Food Molecular Gastronomy

[Rune Grammofon; 2008]

Styles: breakbeat jazz
Others: Humcrush, Tortoise

With two members now departed, the Norwegian duo Food returns with the electronically infused meditation Molecular Gastronomy. Ten years of experience has seen the group morph from an acoustic ensemble to a futuristic duet that plays impressively original (and beautiful) improvised pieces. Helped out by Ashley Slater and Maria Kannegaard on keys and effects, Iain Ballamy and Thomas Strønen, the band’s remaining core, should be written deep into the pages of sonic jazz innovation with this latest release.

To imagine how fresh and unforced Food’s sonic aesthetic is, take the sticky cheese-whiz of any Bela Fleck sample (i.e., cash registers, cow bells, animal calls), and reverse the polarity completely. In a genre so notoriously focused on theory and traditional harmony over aural innovation, Food is a welcome black sheep. And make no mistake; this is not watered-down “ambient jazz” or easy listening. Fragments of hard-bop and Ornette Coleman-style freakouts speckle the album’s 10 tracks. The best moments come when Ballamy acknowledges pieces of his electronic rhythm section, which occur primarily on “Appartus” and “Alchemy,” two capstones that subtly frame the album’s action.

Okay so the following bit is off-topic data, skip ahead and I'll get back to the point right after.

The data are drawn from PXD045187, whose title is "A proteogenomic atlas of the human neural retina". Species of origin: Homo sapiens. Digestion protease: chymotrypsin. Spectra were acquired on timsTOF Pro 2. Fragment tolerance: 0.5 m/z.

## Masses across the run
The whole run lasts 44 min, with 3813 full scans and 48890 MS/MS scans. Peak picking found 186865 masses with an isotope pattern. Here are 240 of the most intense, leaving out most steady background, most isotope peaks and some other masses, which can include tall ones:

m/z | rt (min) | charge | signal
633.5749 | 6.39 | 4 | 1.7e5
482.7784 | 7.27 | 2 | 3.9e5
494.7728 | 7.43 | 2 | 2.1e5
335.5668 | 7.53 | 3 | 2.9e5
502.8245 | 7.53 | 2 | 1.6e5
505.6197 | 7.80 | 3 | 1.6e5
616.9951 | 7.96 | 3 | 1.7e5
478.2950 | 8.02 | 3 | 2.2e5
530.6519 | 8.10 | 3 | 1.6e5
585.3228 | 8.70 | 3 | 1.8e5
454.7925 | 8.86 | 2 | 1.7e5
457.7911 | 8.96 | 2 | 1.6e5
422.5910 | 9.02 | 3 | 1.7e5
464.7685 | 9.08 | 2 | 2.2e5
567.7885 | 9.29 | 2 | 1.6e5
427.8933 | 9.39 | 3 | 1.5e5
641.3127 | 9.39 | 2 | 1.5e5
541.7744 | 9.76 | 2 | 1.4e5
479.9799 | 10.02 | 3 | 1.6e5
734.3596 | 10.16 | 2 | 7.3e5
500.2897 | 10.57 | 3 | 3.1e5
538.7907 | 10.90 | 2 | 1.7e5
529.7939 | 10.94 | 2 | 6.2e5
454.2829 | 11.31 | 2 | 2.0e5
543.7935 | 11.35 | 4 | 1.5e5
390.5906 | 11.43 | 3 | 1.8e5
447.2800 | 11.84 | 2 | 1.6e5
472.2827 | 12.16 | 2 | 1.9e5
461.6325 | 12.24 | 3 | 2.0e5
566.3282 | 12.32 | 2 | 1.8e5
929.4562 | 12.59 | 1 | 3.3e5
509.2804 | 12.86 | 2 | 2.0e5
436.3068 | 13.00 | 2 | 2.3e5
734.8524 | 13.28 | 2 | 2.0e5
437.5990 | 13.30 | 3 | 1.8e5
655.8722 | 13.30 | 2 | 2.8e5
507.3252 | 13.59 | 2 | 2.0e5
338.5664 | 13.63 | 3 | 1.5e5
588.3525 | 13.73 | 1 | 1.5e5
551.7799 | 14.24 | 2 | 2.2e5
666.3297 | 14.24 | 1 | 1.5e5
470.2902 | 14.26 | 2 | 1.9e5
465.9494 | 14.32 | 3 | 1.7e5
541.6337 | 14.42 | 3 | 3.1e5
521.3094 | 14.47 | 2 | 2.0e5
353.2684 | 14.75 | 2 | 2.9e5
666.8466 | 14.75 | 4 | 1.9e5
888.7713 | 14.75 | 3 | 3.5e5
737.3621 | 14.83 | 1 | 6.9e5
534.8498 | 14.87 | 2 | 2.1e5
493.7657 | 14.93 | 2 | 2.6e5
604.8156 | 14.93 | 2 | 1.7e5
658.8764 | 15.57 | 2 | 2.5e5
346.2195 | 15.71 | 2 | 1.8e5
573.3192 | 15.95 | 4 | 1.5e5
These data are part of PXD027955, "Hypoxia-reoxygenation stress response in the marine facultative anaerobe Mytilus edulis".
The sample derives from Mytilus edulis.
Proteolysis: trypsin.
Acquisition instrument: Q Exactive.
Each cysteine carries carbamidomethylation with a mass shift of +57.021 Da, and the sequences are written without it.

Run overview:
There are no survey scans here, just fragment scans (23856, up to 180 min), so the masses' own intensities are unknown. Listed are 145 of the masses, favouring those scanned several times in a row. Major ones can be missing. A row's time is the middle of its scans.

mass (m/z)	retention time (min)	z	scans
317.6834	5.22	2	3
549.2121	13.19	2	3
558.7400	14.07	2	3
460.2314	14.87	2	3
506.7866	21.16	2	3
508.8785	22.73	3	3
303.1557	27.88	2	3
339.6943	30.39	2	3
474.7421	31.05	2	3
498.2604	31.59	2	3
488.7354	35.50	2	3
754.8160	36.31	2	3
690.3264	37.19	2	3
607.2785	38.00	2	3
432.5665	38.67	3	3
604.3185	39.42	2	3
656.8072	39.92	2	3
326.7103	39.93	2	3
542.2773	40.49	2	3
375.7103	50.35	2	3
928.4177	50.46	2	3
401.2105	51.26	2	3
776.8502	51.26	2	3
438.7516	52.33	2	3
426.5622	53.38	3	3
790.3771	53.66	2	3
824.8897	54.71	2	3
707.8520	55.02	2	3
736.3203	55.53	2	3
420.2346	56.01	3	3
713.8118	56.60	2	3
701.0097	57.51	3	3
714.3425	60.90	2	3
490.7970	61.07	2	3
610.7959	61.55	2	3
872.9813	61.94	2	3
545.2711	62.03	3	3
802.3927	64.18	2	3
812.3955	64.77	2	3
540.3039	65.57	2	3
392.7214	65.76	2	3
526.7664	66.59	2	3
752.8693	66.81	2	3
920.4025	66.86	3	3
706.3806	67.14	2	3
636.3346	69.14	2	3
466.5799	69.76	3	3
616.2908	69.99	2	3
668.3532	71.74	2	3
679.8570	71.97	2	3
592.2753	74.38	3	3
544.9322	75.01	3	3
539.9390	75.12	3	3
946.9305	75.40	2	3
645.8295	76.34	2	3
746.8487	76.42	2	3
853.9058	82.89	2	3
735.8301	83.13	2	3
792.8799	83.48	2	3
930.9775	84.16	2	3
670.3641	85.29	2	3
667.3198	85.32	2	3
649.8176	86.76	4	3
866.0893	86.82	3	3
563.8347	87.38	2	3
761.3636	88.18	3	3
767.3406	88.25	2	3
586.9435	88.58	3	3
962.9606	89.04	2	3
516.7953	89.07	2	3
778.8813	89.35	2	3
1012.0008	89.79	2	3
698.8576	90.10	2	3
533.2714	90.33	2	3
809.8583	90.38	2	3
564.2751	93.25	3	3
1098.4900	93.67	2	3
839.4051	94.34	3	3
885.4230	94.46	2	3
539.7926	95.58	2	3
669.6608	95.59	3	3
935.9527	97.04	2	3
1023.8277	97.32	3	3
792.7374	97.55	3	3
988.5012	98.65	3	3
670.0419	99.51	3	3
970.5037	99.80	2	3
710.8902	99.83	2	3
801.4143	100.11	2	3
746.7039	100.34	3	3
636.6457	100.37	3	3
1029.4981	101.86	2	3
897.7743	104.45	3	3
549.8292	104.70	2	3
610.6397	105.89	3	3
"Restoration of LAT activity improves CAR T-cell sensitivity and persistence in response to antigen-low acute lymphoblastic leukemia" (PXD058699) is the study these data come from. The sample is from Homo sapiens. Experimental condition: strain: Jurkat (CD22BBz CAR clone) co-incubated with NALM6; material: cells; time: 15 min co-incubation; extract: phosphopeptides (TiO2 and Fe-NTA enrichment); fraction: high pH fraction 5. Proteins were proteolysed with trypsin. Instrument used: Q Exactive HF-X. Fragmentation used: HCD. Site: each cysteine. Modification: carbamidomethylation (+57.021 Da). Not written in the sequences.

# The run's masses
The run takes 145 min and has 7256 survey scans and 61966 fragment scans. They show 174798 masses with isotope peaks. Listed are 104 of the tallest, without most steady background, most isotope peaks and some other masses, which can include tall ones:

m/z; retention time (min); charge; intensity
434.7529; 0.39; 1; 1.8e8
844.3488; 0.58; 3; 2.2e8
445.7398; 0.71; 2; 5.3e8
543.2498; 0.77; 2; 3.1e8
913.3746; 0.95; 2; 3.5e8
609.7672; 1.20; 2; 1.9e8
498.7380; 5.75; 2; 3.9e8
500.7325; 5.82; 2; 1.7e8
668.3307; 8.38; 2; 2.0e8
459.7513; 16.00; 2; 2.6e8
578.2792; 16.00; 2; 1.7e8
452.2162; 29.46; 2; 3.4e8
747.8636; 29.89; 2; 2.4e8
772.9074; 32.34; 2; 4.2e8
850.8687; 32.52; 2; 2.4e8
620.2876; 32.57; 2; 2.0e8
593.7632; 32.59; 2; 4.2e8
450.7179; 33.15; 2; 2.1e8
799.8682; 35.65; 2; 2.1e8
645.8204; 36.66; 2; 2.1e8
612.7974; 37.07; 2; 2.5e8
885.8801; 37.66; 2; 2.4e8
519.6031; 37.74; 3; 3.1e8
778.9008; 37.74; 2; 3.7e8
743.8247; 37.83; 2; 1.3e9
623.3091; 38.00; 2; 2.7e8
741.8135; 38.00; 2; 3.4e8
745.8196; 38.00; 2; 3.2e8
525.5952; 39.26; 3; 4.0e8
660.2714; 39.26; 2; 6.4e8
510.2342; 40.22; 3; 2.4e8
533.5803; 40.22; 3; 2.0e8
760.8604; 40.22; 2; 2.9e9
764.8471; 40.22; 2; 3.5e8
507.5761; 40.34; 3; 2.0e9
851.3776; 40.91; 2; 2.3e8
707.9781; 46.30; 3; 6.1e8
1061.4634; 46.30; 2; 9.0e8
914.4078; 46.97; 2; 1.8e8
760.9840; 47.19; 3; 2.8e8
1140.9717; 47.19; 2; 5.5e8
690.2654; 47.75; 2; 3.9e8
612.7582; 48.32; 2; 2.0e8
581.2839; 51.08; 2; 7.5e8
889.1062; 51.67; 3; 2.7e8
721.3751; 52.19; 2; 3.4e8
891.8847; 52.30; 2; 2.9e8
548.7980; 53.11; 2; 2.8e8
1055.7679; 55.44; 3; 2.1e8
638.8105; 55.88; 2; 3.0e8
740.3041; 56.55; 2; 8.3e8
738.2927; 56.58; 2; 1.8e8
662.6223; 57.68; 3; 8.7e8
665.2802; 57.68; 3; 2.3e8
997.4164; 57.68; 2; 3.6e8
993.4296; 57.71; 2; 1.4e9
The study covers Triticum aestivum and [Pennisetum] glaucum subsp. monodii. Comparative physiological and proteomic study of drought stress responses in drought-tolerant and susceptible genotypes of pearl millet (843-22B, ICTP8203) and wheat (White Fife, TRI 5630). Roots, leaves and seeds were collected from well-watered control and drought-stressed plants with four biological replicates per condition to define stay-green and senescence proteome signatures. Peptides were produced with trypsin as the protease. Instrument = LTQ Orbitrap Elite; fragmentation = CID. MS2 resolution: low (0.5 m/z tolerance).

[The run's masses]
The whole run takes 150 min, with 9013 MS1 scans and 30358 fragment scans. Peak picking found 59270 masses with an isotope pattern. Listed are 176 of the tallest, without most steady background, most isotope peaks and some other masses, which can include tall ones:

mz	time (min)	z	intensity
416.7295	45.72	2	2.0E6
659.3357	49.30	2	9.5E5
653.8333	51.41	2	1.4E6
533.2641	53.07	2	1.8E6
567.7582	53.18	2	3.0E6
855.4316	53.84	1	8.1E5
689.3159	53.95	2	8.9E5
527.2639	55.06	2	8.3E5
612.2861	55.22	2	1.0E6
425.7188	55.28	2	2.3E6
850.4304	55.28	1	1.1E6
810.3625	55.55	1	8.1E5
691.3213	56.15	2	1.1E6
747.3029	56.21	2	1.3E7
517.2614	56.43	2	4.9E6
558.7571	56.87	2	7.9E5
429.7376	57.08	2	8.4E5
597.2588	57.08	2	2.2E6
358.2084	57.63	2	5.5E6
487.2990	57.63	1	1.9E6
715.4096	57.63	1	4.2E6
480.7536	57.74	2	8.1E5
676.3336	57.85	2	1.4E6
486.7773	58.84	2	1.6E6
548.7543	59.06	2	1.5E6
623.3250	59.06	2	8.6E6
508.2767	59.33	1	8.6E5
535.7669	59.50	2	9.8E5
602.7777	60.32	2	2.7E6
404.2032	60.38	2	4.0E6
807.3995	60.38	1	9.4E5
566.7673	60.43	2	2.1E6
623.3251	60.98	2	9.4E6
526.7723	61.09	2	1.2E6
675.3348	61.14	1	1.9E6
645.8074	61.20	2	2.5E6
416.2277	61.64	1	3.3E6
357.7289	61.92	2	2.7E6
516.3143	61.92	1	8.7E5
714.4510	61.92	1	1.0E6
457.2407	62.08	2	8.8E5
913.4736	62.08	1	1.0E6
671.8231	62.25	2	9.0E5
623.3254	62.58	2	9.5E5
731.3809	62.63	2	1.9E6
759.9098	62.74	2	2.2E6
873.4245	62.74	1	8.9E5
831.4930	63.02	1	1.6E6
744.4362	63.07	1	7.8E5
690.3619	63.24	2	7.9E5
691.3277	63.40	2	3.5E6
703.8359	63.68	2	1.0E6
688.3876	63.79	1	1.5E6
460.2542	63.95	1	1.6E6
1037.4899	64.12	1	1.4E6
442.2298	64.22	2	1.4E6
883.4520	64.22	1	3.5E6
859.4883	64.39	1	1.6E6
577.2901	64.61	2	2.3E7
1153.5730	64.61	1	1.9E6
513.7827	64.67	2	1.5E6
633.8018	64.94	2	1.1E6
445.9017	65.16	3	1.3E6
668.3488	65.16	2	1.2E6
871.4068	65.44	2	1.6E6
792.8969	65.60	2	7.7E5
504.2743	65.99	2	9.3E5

This interplay would be fine on its own, but when coupled with Strønen’s wildly inventive rhythms, the result is akin to finally locating a hidden image in one of those damned Magic Eye pictures. With drum sounds resembling Homogenic on speed, Strønen never misses an accent, while varying timbre enough to keep it interesting. With such a rhythmic onslaught, it’s fortunate that Food also know when to let the listener breathe, incorporating a few 'freer' compositions into the album’s mixture.

With Molecular Gastronomy, Food have proven that less is more. There’s a sense of connection, undoubtedly the result of intimate musical partnership, that makes the successful moments on the album sound as unforced as Kind of Blue. The fact that Food’s record can achieve even a fragment of the natural gist of Miles Davis’ masterpiece speaks volumes about Molecular Gastronomy’s historical value. Despite the occasional lapse into a drum sound or synth sample that seems too artificial, this album is a vitally beautiful harbinger of the shape of jazz to come.

Most Read